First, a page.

Goodbye little nonprofit office. Everything and nothing may happen for you in the coming days and weeks and moments while I’m losing track of measured time and instead judging my life by mood and distance, by sunset, sunrise, and the amount of home dehydrated food I have left. Hopefully you will flourish despite my absence, and I will return as a better organizer and woman than you have known before.
It’s been high time I examine what I’m doing with myself and why, for weeks now really. I spend my time on what sometimes seems like an unreasonable number of things, and manage to both get carried away by the tide of time and activity and constantly question what and why and how and when. So I did a bit of an internal audit, a review of my life and passions at present, in hopes that I will better discern my path. The whole thing is very ‘I’ centric, something I try to avoid but of course cannot when examining my motivations for action and persistence.
What I’m wondering is this: What am I doing with my life right now? Why am I doing it? What do I want to be doing more of? Less of?
I have a handful of blurbs to answer these questions, and rather than post an absurdly lengthy single piece, will share it with the cloud over the next week or so. Following is the first. Any insight from readers on what you hear underneath what I am saying about how I should be spending my energies would be much appreciated, critical or otherwise.
I’m working at the Community Council. I spend a lot of time at the computer, on email, sitting and typing and just generally being remarkably sedentary. I want to do less of this. However, I also spend a good amount of time in meetings. I enjoy the smaller meetings, the informal ones where I get to catch up and connect and problem solve. I really like biking to various things, working with the Transition Town group, and doing the interviews with people for the Energy Resilience Group eblast. I’ve also enjoyed learn about and having an effect on zoning and development in the neighborhood- it’s crazy work to be doing considering the fact that I’m not at all educated in planning, but it’s interesting and important and I feel like my role as community organizer matters in processing information from the city for the neighborhood to get people involved in more complicated things that are actually really important.
Today is Labor Day, one of many holidays that I often accidentally ignore because I’ve never had any particular reason to deeply consider why I had the day off from school/work/whatever. But thanks to the wonders of Facebook and several great postings from my friends and organizations, I find myself actually considering Labor Day and how we might celebrate such a proletariat holiday in our present world.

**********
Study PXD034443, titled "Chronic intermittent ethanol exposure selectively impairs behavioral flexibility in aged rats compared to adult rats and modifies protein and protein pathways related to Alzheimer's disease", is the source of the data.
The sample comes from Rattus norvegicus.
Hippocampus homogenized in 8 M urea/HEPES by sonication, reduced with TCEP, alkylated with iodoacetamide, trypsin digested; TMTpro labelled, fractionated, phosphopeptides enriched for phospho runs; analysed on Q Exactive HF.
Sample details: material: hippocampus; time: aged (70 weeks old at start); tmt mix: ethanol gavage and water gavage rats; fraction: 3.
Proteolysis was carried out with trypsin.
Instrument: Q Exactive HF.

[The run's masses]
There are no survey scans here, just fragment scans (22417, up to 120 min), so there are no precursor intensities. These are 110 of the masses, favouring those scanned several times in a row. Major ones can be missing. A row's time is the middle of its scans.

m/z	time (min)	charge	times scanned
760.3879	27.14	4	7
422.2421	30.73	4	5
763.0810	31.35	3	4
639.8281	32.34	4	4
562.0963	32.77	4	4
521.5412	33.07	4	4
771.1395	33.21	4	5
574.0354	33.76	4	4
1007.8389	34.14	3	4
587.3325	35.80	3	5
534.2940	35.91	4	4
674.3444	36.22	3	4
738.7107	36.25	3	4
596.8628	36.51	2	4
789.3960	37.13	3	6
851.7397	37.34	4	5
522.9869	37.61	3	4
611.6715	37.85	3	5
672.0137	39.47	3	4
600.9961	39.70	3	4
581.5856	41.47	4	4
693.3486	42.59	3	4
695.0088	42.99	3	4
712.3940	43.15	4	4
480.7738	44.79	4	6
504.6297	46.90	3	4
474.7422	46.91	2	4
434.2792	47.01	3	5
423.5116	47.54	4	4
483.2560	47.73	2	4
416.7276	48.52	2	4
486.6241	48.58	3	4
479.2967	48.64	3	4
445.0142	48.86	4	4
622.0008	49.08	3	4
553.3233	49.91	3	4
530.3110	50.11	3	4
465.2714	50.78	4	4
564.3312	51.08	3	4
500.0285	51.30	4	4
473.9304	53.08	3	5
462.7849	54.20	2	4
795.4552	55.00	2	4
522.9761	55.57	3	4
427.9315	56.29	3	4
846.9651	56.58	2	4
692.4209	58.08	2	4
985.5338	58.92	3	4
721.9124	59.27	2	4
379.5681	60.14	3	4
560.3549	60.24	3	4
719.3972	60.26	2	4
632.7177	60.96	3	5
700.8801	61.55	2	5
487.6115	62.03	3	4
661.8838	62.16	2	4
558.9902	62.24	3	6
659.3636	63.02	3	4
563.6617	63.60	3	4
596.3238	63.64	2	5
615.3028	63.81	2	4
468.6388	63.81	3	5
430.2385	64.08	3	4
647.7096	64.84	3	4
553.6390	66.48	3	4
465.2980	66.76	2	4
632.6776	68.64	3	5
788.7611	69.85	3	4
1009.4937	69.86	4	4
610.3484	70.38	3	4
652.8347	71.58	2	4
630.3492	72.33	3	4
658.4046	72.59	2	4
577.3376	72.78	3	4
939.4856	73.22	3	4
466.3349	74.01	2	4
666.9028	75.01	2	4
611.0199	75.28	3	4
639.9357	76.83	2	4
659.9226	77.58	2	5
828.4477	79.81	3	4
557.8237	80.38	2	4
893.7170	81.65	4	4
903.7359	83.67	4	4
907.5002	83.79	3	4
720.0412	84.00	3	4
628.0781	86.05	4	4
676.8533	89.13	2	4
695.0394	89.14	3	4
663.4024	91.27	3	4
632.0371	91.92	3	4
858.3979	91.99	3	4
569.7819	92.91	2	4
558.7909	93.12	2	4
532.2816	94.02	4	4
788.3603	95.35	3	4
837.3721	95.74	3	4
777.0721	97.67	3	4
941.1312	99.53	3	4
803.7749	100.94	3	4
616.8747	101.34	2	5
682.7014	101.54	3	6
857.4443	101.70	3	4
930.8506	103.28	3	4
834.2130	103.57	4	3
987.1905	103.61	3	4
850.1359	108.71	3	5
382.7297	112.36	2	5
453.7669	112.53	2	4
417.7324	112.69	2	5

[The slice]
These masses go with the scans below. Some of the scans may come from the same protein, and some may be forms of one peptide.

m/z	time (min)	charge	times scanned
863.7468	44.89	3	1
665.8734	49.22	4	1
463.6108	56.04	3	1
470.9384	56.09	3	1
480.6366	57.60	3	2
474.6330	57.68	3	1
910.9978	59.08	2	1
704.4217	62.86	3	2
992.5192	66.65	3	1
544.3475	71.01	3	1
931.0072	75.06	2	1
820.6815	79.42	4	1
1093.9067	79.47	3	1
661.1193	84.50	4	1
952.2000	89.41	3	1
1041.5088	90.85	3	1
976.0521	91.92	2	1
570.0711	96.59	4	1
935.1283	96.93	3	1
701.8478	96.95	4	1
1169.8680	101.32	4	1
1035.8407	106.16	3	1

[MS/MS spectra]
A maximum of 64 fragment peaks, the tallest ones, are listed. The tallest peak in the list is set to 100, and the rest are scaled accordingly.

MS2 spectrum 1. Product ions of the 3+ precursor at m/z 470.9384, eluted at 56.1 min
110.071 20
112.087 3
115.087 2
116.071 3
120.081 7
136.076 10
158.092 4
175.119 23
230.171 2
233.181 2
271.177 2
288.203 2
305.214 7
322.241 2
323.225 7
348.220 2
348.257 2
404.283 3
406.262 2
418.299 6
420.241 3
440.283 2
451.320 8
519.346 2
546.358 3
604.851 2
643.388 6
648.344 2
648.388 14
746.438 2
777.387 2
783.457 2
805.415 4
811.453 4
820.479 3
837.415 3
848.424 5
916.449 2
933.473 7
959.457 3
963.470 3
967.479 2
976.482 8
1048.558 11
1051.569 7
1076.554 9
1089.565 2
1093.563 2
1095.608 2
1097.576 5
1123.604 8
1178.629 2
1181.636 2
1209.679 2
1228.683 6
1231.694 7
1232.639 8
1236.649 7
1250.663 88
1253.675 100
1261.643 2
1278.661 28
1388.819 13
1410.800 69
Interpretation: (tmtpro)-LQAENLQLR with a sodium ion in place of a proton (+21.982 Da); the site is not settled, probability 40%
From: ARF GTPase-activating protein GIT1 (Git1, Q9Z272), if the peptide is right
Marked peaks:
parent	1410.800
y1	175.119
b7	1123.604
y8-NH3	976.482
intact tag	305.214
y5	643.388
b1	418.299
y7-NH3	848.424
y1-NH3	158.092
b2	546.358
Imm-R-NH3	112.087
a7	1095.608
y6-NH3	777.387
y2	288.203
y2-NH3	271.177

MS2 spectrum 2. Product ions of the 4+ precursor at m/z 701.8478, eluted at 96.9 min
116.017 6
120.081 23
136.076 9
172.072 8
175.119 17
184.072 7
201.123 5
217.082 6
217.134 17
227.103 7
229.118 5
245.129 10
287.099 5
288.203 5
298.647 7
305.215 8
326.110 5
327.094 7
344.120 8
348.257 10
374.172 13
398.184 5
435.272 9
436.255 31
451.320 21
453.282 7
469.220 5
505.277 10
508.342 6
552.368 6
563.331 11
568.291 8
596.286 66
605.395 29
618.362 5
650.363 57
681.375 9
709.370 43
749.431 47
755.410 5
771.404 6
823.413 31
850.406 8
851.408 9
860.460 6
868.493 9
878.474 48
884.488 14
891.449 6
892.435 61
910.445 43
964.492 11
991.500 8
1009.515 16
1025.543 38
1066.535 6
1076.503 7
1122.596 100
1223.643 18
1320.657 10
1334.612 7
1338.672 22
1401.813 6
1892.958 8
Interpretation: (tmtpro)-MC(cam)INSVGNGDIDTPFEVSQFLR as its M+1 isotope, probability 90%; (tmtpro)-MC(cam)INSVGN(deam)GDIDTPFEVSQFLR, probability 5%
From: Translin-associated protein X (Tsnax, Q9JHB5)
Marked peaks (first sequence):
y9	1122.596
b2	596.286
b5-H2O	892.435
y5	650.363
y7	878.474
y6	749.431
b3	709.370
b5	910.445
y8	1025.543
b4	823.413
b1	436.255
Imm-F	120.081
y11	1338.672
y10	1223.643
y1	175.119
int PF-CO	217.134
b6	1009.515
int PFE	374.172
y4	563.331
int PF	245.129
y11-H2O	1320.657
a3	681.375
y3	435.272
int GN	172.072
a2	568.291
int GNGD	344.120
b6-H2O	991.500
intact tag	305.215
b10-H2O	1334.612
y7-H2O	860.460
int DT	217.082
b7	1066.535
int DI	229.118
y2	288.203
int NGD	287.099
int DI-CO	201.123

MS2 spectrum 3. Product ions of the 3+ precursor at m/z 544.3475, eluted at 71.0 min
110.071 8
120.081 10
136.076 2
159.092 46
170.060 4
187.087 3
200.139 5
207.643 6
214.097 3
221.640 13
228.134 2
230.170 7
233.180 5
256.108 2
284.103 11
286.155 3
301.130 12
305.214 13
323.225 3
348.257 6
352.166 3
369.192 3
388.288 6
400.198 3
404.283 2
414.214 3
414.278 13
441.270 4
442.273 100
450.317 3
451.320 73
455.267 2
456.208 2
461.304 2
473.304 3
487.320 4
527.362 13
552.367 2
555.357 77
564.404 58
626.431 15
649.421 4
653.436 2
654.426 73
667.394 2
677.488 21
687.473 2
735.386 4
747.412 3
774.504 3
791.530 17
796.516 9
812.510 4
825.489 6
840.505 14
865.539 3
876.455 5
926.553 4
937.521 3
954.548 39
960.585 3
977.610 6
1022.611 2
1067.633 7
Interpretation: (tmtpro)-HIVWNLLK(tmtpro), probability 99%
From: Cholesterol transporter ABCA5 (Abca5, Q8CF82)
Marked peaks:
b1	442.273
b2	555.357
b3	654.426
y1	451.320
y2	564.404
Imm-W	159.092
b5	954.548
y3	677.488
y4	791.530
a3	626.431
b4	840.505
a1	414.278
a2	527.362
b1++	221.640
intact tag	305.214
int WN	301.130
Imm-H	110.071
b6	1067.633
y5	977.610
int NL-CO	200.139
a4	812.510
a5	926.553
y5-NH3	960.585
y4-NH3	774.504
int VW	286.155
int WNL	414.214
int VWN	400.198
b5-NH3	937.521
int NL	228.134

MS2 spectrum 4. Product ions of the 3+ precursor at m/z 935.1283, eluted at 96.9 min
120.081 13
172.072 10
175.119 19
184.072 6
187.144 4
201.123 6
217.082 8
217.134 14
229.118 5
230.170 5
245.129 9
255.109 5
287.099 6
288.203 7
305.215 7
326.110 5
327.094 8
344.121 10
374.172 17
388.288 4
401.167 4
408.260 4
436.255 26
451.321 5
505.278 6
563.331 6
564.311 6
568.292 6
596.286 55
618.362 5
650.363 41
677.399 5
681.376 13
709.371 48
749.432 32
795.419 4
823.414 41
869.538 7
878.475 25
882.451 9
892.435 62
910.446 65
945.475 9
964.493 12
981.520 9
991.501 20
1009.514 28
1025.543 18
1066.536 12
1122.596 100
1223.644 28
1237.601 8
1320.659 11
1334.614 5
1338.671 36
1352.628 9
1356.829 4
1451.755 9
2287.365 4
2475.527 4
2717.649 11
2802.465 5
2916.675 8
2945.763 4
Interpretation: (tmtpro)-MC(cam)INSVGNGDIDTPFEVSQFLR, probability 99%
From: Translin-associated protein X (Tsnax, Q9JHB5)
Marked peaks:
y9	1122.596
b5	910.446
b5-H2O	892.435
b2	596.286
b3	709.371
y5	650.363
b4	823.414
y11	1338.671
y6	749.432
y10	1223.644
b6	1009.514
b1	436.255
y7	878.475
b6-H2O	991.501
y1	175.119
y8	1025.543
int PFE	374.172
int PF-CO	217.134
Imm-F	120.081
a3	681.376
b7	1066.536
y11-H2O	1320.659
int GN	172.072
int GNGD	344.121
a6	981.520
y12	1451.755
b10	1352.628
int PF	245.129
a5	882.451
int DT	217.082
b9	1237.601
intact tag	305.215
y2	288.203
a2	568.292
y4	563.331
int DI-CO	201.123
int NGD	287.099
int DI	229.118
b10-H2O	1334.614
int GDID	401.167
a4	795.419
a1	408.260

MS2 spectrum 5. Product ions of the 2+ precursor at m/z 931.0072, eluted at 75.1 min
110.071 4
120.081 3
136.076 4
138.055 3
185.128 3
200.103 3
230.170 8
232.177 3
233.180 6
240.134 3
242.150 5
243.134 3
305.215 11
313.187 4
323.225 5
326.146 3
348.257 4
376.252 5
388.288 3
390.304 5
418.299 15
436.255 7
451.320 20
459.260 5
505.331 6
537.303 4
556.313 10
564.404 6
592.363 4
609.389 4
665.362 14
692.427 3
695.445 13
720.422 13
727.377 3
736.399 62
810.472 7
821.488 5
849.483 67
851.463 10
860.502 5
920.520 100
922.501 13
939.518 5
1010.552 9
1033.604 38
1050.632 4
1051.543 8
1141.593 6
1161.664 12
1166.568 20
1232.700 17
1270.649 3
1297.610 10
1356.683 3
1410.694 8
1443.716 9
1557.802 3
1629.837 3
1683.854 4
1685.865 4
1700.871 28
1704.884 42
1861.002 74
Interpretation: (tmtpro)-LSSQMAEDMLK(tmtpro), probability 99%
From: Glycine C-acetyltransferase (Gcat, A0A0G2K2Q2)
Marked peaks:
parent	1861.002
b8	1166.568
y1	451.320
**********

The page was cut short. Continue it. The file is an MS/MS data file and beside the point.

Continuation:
Work can be beautiful. I am a huge proponent of creating with one’s hands, sweating, connecting, building something for the future. I even wrote a paper for a Communication Studies class in college on Benedictine monks and their order’s philosophy of prayer through work. Work can be a meaningful and even spiritual act of love for the world.
However, with a tanking economy, environment, job market, etc etc, it should be obvious that we need to revise the world of labor, to rethink what a job is and how it fits into our lives. The definition of work cannot be limited to a conventional job, and how much more work do we need in our lives anyway?
On this nearly five day weekend (I don’t work on Fridays, Saturdays, or Tuesdays, and only worked five hours this past Sunday) I have found myself emmeshed in guilt at my extensive amount of leisure time. I have spent hours reading, conversing with friends, eating delicious food, biking about the Cities, volunteering at a marvelous local brewery (and drinking beer all the while) and just generally enjoying myself while doing almost nothing that is conventionally viewed as ‘productive’. But why should leisure feel like a guilty pleasure?
One’s primary work should be creating a life worth living, and the relationship building and vocational exploration that comes along with it. Leisure and work should not be mutually exclusive, and should in fact be deeply intertwined. Our standard of living should adapt to the true needs and wants of humanity, and our ‘work week’ should adjust accordingly.
Today let us celebrate those who labor, paid and unpaid, official and otherwise. And let us also redefine what work is valuable and how it might fit into a holistic, beautiful, connected life.
My box and broom are not finer than my faith; my prayers unmade are better than the slender seams of my clock. I know wood’s moan and ring all day. I dream myself as a tambourine in hand. My friend, there is no morning lacking a tonic loveliness; no night without its apocalypse. Monotony’s drumbeat I play out with what I’ve got: pith, thistle, and knife. What I build has the beauty of sparrows pecking frozen ground. It is my salvation, my cross, my song. I once loved the daughters; longed to lick my salty deeds. These chairs I make are my repentance. The spirit in them is revelation, the coming harvest, my need. The evening silence is the only god I know. Like dust occupying sun, He settles. Let the daughters sing. Their voices sand my heart down to a seed.
I’ve been craving the holy, longing for the spiritual, reading Thich Naht Hanh and The Sound of a Wild Snail Eating. Truth and beauty are in the every day, the extraordinary is that which we almost miss, these things I know. But in the midst of summer chaos and constant movement, the moments I remember to stop and breathe are far fewer and further between than I’d prefer.
This lovely prose poem highlighted today on Poetry Daily speaks to what I’m longing for, I think, for finding solace in work, peace in the doing and contemplation at once. May it help both you and me be present today.